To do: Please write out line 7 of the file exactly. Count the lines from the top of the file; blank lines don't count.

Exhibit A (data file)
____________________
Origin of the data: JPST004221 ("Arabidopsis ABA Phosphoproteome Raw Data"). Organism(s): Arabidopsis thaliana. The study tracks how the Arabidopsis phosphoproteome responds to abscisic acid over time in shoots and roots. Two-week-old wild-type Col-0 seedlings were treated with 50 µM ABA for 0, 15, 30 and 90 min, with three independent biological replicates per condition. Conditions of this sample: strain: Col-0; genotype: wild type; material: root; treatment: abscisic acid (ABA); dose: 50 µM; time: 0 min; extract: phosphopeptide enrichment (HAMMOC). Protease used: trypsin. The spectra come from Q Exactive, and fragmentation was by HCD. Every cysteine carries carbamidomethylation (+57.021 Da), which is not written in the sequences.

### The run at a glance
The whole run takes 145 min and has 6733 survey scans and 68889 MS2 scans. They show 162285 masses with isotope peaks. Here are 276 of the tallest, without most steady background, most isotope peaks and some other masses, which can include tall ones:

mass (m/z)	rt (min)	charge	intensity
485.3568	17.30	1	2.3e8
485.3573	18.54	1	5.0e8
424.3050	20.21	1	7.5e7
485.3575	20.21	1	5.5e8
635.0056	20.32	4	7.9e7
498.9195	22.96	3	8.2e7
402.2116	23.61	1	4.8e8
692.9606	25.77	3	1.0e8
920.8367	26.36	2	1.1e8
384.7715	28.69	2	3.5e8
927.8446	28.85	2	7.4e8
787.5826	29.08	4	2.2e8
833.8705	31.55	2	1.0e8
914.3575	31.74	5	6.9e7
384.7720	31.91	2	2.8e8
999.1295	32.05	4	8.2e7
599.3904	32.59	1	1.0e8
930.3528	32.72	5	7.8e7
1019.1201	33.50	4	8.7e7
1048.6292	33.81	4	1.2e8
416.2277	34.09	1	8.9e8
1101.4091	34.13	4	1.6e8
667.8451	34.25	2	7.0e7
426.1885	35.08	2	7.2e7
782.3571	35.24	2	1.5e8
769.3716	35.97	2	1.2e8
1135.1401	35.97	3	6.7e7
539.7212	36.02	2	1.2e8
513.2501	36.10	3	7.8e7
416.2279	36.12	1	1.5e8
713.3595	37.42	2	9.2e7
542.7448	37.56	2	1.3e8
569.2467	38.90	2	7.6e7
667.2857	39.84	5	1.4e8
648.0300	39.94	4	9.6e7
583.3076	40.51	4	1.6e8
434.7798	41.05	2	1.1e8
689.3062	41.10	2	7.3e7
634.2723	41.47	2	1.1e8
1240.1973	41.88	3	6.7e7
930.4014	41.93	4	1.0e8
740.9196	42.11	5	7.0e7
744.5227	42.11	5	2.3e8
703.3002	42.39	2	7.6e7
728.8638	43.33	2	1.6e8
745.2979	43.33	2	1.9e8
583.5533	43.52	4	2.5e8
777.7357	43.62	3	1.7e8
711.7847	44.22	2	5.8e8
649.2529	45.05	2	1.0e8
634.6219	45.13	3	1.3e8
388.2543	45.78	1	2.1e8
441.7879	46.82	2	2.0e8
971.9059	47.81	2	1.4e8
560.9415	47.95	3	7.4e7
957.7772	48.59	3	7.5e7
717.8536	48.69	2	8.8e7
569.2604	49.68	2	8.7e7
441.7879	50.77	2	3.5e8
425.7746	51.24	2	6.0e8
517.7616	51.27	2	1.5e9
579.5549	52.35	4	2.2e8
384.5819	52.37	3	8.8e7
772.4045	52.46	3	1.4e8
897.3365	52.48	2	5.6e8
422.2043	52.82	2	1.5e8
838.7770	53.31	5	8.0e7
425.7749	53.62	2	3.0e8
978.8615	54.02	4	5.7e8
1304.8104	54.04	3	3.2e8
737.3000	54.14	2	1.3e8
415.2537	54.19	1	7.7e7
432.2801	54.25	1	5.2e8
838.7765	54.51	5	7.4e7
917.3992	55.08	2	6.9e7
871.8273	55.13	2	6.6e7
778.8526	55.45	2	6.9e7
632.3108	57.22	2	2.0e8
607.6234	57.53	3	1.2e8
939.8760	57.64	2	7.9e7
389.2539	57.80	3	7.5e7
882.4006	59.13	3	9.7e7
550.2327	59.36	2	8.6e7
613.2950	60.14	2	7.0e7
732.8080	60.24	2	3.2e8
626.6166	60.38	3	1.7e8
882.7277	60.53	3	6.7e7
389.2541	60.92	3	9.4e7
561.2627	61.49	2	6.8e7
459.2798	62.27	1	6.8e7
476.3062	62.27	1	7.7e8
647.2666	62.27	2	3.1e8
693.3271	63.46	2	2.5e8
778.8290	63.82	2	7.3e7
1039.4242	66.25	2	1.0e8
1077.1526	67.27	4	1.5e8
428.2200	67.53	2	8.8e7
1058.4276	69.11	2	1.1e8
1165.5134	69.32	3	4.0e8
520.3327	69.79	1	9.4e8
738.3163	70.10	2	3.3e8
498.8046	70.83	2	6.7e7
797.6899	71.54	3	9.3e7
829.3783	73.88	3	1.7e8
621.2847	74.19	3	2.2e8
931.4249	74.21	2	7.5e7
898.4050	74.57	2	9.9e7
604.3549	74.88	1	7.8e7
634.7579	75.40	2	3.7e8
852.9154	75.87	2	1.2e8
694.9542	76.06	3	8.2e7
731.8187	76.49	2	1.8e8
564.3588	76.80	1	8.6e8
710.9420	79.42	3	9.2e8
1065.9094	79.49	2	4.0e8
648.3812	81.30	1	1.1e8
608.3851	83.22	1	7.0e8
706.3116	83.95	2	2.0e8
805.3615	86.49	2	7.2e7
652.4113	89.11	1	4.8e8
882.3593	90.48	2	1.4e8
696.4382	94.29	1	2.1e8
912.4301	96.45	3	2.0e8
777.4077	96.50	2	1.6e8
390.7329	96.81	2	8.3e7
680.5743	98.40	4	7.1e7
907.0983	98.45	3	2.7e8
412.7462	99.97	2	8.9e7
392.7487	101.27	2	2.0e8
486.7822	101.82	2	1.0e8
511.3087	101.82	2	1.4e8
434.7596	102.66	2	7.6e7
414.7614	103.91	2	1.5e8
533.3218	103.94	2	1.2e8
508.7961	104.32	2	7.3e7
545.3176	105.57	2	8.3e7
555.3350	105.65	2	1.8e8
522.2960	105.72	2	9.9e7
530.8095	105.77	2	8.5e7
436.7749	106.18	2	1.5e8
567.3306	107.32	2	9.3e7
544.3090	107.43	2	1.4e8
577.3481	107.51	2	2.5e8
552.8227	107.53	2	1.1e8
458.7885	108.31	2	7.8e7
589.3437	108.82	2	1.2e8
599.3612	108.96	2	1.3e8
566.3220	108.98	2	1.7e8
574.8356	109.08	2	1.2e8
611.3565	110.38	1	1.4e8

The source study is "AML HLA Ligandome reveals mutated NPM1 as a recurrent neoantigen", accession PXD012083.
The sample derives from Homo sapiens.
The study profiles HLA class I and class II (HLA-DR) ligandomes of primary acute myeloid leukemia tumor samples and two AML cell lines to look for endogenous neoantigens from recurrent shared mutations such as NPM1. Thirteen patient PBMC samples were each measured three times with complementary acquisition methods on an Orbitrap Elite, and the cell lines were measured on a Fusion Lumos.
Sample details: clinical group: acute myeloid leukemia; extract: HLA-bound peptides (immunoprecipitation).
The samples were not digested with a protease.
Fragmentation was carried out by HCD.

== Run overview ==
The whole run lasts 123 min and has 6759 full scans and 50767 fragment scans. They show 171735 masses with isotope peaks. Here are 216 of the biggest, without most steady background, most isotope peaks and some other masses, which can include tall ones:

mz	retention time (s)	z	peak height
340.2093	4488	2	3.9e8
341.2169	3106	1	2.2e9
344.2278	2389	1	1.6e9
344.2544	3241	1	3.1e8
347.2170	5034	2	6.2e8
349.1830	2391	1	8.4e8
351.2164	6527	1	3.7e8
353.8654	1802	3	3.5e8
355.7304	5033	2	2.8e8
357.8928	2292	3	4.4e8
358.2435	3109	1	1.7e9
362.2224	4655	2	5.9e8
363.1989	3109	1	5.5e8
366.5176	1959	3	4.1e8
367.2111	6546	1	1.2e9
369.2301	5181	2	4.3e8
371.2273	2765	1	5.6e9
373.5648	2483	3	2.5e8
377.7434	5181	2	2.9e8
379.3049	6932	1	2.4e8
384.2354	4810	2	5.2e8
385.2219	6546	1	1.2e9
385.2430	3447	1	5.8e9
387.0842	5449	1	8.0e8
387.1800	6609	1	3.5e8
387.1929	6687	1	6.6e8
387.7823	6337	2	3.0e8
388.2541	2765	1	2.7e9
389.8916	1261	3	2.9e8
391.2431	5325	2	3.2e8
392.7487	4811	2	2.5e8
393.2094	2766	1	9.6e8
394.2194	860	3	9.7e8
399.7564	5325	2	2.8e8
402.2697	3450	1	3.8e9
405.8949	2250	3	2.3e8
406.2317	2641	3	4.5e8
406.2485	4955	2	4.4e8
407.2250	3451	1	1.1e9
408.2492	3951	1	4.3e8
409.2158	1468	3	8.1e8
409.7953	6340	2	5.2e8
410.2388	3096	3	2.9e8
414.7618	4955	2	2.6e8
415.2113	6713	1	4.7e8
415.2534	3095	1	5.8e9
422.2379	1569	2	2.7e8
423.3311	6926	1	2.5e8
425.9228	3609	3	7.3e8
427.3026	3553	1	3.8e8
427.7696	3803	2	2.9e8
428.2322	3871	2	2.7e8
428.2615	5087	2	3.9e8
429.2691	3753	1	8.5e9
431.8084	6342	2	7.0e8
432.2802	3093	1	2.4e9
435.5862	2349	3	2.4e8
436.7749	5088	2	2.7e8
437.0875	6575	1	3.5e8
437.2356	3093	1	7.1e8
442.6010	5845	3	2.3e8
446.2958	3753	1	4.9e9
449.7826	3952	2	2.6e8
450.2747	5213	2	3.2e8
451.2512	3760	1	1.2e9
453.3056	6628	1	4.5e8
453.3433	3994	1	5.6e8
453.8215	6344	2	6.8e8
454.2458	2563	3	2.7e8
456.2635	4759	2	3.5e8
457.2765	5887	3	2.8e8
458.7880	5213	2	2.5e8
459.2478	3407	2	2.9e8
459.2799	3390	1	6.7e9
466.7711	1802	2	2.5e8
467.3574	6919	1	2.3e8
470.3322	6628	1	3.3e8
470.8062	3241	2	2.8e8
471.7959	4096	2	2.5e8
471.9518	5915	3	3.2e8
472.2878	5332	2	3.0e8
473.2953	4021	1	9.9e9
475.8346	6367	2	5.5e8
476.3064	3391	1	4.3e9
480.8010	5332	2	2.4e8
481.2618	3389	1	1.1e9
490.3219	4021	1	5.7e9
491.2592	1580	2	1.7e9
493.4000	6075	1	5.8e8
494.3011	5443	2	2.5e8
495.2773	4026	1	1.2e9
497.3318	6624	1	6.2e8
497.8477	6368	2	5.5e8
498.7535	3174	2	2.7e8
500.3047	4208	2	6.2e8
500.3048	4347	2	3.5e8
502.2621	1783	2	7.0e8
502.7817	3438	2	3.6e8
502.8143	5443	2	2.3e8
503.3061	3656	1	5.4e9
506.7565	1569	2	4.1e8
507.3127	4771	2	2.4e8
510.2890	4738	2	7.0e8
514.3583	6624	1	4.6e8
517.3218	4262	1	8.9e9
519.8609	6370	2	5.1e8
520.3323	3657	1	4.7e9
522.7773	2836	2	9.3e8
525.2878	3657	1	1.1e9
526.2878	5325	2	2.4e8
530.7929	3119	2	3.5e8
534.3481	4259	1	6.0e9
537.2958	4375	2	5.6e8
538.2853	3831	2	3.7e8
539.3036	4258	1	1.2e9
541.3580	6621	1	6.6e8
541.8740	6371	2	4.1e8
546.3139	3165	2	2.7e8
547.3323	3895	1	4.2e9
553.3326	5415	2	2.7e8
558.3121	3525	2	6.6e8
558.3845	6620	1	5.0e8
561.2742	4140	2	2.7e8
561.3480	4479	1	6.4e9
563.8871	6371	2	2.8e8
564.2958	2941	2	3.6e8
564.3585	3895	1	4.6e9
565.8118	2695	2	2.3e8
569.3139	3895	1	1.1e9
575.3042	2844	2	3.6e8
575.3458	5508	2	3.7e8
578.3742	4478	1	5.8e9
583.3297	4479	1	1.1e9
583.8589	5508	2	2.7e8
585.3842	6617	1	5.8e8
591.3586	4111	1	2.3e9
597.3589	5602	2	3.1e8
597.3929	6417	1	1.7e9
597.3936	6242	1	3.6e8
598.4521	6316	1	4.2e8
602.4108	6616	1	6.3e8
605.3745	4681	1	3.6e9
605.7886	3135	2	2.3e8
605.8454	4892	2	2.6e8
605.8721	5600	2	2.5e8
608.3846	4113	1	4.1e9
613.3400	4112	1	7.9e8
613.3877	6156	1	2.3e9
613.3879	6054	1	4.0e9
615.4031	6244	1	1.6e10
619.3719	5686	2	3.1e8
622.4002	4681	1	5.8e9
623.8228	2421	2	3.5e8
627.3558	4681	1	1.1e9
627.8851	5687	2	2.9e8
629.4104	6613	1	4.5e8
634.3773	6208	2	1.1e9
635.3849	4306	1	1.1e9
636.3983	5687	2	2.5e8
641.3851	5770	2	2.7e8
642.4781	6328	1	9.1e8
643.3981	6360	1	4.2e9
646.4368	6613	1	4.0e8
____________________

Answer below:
424.3050	20.21	1	7.5e7